Jane McWilliams has won the Maryland Historical Trust’s 2012 Maryland Preservation Award for Excellence in Media and Publications for her 478-page book Annapolis, City on the Severn: A History.
“It is the first comprehensive history of Annapolis from settlement in the mid-17th century to modern-day maturity and the only one to fully reference the sources used,” according to the Trust.
McWilliams knows her subject by experience as well as research. The lifelong Annapolitan writes with the intimacy and immediacy of a neighbor talking about neighbors.
To complement Bay Weekly’s Annual Groundhog Movie Guide, sample her description of how movies helped move the already history city into the mainstream of American life: “Local residents not only saw movies in theaters, they could watch them in production,” she writes, naming silent films The Hero of Submarine D-2 (1916) and The Midshipman (1925) and “two of the first sound motion pictures,” Annapolis (1928) and Salute (1929), directed by John Ford.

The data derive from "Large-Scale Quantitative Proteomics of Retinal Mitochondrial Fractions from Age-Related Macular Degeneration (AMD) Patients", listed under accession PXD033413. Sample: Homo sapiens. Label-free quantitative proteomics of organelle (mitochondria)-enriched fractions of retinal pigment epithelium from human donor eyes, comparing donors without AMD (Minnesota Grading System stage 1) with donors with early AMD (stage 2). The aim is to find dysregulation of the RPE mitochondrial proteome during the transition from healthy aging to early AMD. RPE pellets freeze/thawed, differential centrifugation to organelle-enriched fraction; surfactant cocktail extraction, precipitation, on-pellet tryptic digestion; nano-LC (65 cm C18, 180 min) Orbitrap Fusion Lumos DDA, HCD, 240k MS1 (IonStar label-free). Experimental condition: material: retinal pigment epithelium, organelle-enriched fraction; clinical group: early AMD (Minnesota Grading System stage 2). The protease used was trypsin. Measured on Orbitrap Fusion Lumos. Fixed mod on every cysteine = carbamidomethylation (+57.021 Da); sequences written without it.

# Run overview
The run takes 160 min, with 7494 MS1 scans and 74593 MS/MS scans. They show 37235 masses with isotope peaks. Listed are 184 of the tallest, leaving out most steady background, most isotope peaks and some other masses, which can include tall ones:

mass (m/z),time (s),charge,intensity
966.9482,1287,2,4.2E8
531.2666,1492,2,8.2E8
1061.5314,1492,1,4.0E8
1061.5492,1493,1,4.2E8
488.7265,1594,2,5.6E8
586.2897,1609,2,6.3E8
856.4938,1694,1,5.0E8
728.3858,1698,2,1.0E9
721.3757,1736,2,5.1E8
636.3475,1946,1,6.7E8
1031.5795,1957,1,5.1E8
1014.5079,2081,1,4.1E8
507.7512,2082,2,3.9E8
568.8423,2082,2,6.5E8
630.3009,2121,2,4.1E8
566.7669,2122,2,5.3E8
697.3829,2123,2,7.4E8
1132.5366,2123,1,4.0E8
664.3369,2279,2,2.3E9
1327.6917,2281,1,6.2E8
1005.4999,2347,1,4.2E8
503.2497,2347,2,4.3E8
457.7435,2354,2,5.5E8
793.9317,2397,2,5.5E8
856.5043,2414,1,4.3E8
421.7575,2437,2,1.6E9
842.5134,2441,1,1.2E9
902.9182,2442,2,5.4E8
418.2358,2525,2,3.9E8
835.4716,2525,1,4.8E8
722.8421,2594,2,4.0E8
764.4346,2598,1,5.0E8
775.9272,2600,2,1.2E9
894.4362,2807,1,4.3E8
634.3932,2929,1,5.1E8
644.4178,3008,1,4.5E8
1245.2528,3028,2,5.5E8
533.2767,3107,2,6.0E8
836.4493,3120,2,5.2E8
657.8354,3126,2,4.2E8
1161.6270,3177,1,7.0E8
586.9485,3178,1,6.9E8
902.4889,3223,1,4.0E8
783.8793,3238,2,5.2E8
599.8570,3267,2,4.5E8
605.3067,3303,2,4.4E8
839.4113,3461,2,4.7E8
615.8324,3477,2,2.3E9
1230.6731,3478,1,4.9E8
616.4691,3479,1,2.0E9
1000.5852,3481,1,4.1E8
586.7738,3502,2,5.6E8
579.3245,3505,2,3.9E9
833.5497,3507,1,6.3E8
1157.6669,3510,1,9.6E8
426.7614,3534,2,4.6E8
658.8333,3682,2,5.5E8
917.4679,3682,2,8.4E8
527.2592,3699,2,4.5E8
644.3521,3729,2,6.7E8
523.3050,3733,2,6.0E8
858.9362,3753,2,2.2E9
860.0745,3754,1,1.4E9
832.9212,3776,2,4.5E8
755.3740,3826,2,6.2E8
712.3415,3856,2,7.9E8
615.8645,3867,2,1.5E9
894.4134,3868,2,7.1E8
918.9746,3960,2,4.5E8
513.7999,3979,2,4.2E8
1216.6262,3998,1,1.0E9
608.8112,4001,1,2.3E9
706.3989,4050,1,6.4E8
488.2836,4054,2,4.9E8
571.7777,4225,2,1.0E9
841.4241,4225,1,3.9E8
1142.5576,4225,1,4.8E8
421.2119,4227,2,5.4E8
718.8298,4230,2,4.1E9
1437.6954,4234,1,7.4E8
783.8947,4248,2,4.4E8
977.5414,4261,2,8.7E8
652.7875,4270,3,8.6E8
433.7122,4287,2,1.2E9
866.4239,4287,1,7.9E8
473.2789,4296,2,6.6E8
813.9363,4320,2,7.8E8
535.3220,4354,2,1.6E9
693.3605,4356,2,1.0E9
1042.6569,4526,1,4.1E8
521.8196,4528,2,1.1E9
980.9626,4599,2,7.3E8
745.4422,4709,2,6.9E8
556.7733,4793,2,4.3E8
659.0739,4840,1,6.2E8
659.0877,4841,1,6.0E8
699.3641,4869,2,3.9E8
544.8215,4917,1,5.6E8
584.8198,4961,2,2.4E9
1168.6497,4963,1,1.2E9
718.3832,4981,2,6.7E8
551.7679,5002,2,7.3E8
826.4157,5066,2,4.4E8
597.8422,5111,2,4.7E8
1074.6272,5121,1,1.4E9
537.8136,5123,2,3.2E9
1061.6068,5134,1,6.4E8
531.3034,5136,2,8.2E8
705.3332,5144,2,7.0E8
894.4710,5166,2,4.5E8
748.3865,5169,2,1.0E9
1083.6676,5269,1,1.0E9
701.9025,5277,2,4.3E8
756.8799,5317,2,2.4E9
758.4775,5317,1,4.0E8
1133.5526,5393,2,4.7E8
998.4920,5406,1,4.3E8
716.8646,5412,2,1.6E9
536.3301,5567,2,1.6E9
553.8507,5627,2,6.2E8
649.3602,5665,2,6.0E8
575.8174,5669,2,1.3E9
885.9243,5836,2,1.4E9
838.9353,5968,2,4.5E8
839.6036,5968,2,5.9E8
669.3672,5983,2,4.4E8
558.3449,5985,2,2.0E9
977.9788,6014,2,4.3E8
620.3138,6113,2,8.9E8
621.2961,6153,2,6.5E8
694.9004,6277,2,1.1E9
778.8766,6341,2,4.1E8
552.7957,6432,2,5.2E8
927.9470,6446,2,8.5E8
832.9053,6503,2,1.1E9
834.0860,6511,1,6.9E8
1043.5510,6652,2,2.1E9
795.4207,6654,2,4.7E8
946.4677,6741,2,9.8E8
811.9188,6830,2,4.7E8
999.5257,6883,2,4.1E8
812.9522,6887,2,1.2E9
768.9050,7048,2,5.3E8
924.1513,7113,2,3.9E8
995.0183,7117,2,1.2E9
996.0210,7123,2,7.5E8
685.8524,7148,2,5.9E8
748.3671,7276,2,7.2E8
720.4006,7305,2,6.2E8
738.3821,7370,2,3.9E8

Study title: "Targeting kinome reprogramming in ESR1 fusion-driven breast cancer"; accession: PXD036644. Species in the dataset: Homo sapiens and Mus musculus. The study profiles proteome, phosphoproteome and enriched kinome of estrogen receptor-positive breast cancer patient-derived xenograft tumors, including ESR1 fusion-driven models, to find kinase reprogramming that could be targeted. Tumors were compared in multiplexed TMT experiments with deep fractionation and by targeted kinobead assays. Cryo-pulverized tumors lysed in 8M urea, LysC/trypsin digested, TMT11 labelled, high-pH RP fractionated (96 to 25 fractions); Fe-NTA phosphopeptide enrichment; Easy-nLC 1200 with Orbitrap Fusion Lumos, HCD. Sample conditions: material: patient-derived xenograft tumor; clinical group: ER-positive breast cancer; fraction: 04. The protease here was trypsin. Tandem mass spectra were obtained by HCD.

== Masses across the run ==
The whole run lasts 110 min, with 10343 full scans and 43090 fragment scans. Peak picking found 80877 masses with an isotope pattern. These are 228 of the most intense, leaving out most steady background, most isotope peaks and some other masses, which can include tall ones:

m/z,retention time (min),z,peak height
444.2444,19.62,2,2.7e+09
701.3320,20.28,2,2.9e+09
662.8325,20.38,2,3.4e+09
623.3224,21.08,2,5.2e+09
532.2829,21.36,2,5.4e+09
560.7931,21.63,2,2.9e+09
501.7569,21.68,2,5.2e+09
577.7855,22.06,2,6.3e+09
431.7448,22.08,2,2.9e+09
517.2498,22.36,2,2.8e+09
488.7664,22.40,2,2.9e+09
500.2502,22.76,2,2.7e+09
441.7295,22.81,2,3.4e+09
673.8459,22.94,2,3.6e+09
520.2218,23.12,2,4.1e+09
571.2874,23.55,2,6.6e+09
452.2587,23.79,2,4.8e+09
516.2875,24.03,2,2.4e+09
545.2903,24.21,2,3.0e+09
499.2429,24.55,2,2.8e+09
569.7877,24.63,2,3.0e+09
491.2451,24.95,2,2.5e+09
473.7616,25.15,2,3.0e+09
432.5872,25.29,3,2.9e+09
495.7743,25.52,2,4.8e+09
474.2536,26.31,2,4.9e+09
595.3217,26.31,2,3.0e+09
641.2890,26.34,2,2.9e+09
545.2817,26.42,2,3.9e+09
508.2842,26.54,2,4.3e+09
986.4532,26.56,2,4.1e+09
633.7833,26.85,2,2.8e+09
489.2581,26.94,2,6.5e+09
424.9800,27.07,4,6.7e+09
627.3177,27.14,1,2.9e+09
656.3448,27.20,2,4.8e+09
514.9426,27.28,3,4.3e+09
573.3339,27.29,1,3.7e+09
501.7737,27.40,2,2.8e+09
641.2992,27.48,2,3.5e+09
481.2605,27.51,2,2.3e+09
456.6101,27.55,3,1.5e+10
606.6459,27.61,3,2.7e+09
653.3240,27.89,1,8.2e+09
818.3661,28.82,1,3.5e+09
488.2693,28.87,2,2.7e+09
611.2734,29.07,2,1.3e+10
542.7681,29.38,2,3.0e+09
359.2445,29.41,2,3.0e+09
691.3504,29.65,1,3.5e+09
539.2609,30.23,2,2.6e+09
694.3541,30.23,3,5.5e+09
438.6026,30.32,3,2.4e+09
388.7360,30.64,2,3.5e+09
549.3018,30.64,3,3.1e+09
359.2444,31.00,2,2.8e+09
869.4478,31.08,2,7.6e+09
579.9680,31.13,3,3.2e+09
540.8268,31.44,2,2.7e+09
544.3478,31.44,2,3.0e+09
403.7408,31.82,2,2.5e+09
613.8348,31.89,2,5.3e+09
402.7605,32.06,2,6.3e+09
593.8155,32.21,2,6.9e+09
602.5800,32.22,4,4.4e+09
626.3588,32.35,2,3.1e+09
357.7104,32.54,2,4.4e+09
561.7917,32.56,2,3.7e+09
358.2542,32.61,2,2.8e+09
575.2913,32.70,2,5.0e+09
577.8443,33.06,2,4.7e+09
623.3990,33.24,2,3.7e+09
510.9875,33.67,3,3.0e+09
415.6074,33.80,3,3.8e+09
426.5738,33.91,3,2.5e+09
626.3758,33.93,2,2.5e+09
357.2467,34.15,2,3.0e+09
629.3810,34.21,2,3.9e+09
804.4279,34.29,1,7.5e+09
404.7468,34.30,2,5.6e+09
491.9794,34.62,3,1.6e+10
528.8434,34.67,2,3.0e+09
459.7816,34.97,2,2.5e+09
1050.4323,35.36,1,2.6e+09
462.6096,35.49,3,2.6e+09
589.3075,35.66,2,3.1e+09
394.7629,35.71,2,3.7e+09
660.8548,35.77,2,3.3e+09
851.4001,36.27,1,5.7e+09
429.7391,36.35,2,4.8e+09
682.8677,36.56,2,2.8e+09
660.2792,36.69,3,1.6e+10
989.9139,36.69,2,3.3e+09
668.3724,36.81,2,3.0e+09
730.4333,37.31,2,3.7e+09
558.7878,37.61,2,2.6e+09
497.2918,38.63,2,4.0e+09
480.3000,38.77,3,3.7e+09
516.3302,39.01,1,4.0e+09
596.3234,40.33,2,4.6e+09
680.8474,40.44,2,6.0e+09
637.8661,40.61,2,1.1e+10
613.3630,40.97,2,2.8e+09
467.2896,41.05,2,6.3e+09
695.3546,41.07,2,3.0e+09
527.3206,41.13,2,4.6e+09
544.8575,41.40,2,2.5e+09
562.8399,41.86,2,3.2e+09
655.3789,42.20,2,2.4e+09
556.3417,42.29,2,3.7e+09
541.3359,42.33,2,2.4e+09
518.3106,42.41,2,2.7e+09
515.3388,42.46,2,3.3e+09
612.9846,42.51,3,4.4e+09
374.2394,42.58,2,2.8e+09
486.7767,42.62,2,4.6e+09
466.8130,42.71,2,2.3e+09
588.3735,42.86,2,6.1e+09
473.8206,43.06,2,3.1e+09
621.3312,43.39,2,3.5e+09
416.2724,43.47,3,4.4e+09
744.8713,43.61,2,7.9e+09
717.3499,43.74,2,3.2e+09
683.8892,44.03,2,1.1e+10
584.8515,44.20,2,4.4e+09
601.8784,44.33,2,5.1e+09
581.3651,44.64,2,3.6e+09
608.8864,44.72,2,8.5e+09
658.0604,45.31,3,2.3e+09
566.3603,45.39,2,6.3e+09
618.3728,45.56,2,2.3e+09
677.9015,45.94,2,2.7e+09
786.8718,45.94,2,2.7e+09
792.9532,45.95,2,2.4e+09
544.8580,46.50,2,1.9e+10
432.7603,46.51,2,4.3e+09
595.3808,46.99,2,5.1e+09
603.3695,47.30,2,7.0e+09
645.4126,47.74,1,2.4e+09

McWilliams’ award for Excellence in Media and Publications is one of 14 this year earning “the highest level of recognition for historic preservation and heritage education projects in Maryland.”
“It is a great honor,” says McWilliams of her biggest independent project in a lifetime of archival research. “Taking on centuries of history, trying to interpret a town I’m very close to is a tremendous responsibility. Like the biography of a person, you have to do right by it.”
Two other awards honor the work of Anne Arundel countians:
The Clagett Family for Outstanding Stewardship of Tulip Hill near Galesville, a History Trust Easement Property.
Carol Benson, Pat Barland, Donna Ware and Donna Hole of Four Rivers Heritage Area for Outstanding Organizational Leadership at the Local Level.